Wabash College Announces 2005-2006 Theater Seasonby Karen Handley • August 22, 2005 Share:
The Wabash College Theater Department has announced the College’s 2005-2006 theater.
In 2005-2006, seating for Theater productions will be by general admission, though free tickets are required for Theater productions.
Tickets for Fall Semester events will be available September 1, 2005. Tickets for Spring Semester events will be available on January 26, 2006.
Contact the Fine Arts Center Box Office by email at firstname.lastname@example.org; phone: 765-361-6411; or by mail at Fine Arts Center Box Office, Wabash College, P.O. Box 352, Crawfordsville, IN 47933-0352. Box Office hours are Monday through Friday, 8:30 a.m. to 12 noon and 1:30 to 4 p.m. The box office will open 90 minutes before curtain time for Theater events. Tickets not claimed at the Box Office 10 minutes prior to curtain will be released to the general public.
The Anderson Trial, by Saul Levitt, will start off the season at Wabash. Performances will be October 5-8 at 8 p.m. The performance will be in Ball Theater in the Fine Arts Center.
The Andersonville Trial is a striking courtroom drama about a famous event in American history: the military trial of Henry Wirz, who was commander of the Confederate prison at Andersonville during the Civil War.Torn by awful memories and coldly pursued by his prosecutor, Captain Wirz maintains that he ran Andersonville as a soldier acting under orders.The crux of this stirring play raises the question: When does individual responsibility to conscience transcend any power of authority?
“The Andersonville Trial is the pure and genuine quill of theatre, written to stand your hair on end.” —Morning Telegraph
The second production of the season will be the Studio One-Acts: The Vietnamization of New Jersey by Christopher Durang. Performances will be presented November 12-13 at 8 p.m. each evening.
In The Vietnamization of New Jersey, playwright Christopher Durang focuses his acerbic comic laser beam on the American family. Fusing black comedy, satire, and a generous dose of Durang garishness, the play ultimately arrives at a surprisingly moving delineation of American character.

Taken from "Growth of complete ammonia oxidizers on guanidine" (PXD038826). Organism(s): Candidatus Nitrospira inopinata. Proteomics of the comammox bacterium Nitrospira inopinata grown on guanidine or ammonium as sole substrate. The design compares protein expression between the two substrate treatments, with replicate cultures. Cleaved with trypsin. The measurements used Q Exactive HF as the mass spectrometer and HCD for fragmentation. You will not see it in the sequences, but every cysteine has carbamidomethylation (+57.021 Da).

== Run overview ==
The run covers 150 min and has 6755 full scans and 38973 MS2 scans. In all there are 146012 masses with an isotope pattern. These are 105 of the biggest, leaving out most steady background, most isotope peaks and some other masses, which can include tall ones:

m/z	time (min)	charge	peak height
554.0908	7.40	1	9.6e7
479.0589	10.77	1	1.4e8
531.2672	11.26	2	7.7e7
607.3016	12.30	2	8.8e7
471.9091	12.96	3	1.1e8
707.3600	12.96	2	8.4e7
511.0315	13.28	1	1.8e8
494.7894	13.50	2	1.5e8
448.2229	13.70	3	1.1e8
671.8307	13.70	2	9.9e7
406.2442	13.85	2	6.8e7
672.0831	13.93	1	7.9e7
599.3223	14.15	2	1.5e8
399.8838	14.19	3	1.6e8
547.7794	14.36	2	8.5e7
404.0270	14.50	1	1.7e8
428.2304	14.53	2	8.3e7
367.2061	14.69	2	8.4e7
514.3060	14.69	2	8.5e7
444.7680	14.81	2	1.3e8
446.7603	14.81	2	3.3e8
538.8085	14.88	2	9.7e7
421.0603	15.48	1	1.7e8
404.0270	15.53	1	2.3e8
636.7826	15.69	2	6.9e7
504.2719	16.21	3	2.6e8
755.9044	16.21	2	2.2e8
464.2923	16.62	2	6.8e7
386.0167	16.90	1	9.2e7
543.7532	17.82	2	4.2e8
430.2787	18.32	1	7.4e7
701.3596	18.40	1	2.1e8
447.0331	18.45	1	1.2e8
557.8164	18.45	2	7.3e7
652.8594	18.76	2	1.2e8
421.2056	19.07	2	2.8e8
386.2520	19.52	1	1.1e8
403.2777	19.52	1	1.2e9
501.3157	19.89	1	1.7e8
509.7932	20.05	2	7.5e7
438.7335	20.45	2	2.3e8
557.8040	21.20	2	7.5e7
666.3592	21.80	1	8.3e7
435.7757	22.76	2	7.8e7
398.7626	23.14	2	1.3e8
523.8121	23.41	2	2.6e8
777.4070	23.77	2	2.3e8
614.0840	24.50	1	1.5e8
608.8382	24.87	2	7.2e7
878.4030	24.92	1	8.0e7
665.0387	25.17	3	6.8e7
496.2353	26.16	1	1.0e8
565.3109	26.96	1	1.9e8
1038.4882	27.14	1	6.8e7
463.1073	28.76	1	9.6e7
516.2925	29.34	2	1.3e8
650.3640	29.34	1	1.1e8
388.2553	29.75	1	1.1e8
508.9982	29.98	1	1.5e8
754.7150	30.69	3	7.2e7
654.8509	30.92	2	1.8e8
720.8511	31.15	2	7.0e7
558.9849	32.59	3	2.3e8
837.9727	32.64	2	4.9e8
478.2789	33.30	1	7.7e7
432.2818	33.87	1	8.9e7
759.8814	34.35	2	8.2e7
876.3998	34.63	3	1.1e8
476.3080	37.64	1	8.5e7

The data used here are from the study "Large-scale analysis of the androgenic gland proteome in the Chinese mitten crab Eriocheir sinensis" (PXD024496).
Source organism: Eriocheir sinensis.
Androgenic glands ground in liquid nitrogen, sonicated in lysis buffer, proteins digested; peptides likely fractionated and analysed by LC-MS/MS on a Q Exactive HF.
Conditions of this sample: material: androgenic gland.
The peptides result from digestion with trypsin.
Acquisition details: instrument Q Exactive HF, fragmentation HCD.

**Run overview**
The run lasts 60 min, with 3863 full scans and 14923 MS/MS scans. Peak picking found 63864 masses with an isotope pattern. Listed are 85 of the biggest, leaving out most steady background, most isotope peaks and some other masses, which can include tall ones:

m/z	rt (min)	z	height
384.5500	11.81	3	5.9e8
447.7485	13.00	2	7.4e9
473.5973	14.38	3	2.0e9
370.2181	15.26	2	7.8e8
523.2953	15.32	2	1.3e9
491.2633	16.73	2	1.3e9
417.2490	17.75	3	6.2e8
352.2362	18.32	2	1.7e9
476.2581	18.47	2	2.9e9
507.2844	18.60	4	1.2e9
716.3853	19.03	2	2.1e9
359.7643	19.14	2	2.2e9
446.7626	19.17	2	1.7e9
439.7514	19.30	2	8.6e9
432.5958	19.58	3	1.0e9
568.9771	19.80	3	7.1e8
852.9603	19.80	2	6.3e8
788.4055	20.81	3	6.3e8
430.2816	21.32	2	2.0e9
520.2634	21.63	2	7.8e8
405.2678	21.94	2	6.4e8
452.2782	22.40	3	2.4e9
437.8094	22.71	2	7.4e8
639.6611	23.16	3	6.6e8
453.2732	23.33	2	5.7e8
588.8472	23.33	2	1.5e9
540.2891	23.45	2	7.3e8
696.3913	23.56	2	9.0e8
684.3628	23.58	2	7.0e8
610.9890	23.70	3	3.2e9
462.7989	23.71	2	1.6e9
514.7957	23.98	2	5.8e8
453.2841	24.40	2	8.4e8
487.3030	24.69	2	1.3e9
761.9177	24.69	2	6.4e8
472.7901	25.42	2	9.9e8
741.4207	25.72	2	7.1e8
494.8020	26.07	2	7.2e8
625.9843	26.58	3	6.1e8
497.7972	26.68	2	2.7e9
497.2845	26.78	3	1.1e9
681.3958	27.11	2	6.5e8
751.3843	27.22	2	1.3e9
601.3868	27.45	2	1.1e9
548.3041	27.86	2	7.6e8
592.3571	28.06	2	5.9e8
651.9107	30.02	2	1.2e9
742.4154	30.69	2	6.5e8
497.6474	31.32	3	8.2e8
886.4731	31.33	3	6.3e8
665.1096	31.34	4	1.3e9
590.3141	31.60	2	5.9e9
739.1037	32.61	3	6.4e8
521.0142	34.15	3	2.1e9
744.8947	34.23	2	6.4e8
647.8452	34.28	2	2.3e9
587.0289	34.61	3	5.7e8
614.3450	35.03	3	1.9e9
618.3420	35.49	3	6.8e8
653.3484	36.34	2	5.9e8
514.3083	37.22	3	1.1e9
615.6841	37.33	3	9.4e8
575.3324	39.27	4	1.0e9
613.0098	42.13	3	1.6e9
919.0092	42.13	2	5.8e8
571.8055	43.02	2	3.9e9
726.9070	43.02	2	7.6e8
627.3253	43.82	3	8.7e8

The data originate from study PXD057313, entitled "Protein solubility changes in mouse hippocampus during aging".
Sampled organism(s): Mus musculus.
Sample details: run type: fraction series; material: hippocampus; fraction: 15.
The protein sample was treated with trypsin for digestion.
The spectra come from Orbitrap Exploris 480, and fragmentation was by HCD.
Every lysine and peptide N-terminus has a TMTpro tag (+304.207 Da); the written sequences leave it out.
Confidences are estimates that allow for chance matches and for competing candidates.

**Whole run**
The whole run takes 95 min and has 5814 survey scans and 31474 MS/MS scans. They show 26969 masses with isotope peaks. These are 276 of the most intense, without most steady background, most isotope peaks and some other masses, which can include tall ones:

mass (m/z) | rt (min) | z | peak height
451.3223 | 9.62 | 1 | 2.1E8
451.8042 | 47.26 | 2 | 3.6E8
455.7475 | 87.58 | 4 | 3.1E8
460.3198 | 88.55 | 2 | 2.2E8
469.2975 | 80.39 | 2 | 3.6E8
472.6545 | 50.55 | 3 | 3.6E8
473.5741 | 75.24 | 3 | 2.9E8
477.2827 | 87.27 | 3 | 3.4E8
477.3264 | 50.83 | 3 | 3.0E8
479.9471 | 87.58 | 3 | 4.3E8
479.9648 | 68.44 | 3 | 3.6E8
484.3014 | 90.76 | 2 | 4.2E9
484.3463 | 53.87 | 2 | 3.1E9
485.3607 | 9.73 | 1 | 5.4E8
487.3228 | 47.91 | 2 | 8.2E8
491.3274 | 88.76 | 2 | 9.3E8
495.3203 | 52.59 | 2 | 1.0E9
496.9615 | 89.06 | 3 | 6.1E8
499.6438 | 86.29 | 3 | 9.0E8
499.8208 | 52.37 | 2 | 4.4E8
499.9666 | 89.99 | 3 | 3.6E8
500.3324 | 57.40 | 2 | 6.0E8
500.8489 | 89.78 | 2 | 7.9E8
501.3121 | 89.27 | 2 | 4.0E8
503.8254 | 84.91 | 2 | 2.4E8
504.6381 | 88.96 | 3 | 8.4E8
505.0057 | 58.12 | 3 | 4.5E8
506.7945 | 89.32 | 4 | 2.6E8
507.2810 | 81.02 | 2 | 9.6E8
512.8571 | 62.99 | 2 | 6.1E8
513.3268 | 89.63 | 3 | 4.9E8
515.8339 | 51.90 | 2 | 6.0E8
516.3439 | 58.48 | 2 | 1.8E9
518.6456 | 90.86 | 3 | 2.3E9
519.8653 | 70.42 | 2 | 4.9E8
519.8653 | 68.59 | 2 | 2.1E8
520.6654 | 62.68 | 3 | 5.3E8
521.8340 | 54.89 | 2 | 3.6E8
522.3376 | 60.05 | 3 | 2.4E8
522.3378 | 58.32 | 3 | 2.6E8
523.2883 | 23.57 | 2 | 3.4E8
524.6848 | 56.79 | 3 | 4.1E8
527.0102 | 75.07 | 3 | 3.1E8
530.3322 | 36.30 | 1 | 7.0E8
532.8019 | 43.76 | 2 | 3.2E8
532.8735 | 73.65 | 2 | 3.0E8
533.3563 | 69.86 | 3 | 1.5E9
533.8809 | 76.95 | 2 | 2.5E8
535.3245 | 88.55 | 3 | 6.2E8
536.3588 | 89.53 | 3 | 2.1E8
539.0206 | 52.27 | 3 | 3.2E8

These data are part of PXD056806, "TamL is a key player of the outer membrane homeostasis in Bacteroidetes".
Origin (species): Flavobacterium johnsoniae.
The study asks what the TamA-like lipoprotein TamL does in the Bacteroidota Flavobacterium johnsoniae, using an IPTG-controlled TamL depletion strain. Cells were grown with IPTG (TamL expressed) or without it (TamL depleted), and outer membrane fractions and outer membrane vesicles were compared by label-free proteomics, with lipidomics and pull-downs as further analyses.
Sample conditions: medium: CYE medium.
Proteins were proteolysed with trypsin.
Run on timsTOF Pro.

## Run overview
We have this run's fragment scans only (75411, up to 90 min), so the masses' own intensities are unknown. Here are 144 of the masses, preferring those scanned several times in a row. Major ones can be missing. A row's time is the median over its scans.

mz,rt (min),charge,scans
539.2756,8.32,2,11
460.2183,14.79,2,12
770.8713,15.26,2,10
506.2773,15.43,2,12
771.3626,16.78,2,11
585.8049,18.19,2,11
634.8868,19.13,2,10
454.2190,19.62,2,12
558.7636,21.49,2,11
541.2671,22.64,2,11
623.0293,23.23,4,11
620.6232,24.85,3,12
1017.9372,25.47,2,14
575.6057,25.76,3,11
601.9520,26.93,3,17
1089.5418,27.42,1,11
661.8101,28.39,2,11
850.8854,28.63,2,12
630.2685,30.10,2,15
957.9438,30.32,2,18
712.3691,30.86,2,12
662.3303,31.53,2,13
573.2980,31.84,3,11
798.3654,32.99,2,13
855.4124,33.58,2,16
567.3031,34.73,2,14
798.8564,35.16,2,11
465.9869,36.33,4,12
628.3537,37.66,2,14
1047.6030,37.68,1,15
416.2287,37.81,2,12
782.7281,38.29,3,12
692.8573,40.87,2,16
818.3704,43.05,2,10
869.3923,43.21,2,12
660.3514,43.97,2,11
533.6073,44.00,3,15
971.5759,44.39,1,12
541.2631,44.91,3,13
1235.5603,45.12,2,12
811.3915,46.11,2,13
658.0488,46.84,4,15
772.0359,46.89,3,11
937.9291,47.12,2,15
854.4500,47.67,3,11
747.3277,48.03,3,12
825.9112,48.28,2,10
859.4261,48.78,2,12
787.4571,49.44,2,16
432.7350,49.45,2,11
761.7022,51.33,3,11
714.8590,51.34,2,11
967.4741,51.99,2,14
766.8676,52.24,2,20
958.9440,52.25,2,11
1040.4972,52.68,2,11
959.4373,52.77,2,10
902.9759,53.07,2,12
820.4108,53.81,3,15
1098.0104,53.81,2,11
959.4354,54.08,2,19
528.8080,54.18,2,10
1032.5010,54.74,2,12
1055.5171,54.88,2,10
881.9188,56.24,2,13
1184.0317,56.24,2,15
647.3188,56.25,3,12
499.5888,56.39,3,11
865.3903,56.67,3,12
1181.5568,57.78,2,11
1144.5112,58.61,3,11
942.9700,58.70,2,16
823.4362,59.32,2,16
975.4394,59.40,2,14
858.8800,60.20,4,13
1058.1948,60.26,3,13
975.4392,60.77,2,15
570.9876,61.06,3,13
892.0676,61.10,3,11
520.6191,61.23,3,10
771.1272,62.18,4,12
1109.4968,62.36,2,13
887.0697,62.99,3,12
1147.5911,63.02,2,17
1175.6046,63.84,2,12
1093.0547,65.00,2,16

“Christopher Durang is a one-man Yale lampoon. He is a diabolically comic writer whose ammunition is ridicule and whose weapon is scattershot.”—The New York Times
The third production of the season will be Churchill at Eight: Two Plays by Caryl Churchill. Performances will take place February 22-25 at 8 p.m. each evening in Experimental Theater.
The Wabash College Theater Department is pleased to present two of Caryl Churchill’s most highly acclaimed plays: Far Away and A Number. Far Away is a poetic howl of anguish at the increasingly tolerated levels of inhumanity in a world seemingly perpetually involved in conflict. In A Number, Churchill turns her attention to the subject of human cloning.
“More than any other writer, Churchill has transformed the theater into what it needs to be—a gymnasium that exercises the imagination, shakes up the moral sense, stretches the spirit”—London Times
The fourth and final production of the season will be The Braggart Soldier by Plautus, translated by Erich Segal, adapted and directed by James Fisher, which will be presented April 19-22 with performances starting at 8 p.m. each evening in Ball Theater.
Plautus’s The Braggart Soldier is, as scholar Dudley Fitts writes, “superbly funny; and it is a poem.” Plautus (254–184 B.C.) inspired his audiences to laughter by playing with the nature of theater and the relationship between actor and audience. In a new adaptation by James Fisher based on Erich Segal’s translation, this commedia dell’arte-inspired production aims to continue that tradition in a comedy with one of the longest and richest traditions on the comic stage. Its title character is the prototype for an enduring legacy of vainglorious fools and his descendants can be found in theater from Plautus to the great comedies of Shakespeare. Contemporary culture finds parallels for Plautus’s swaggering, pompous lunatic in films like Dr. Strangelove and Catch-22.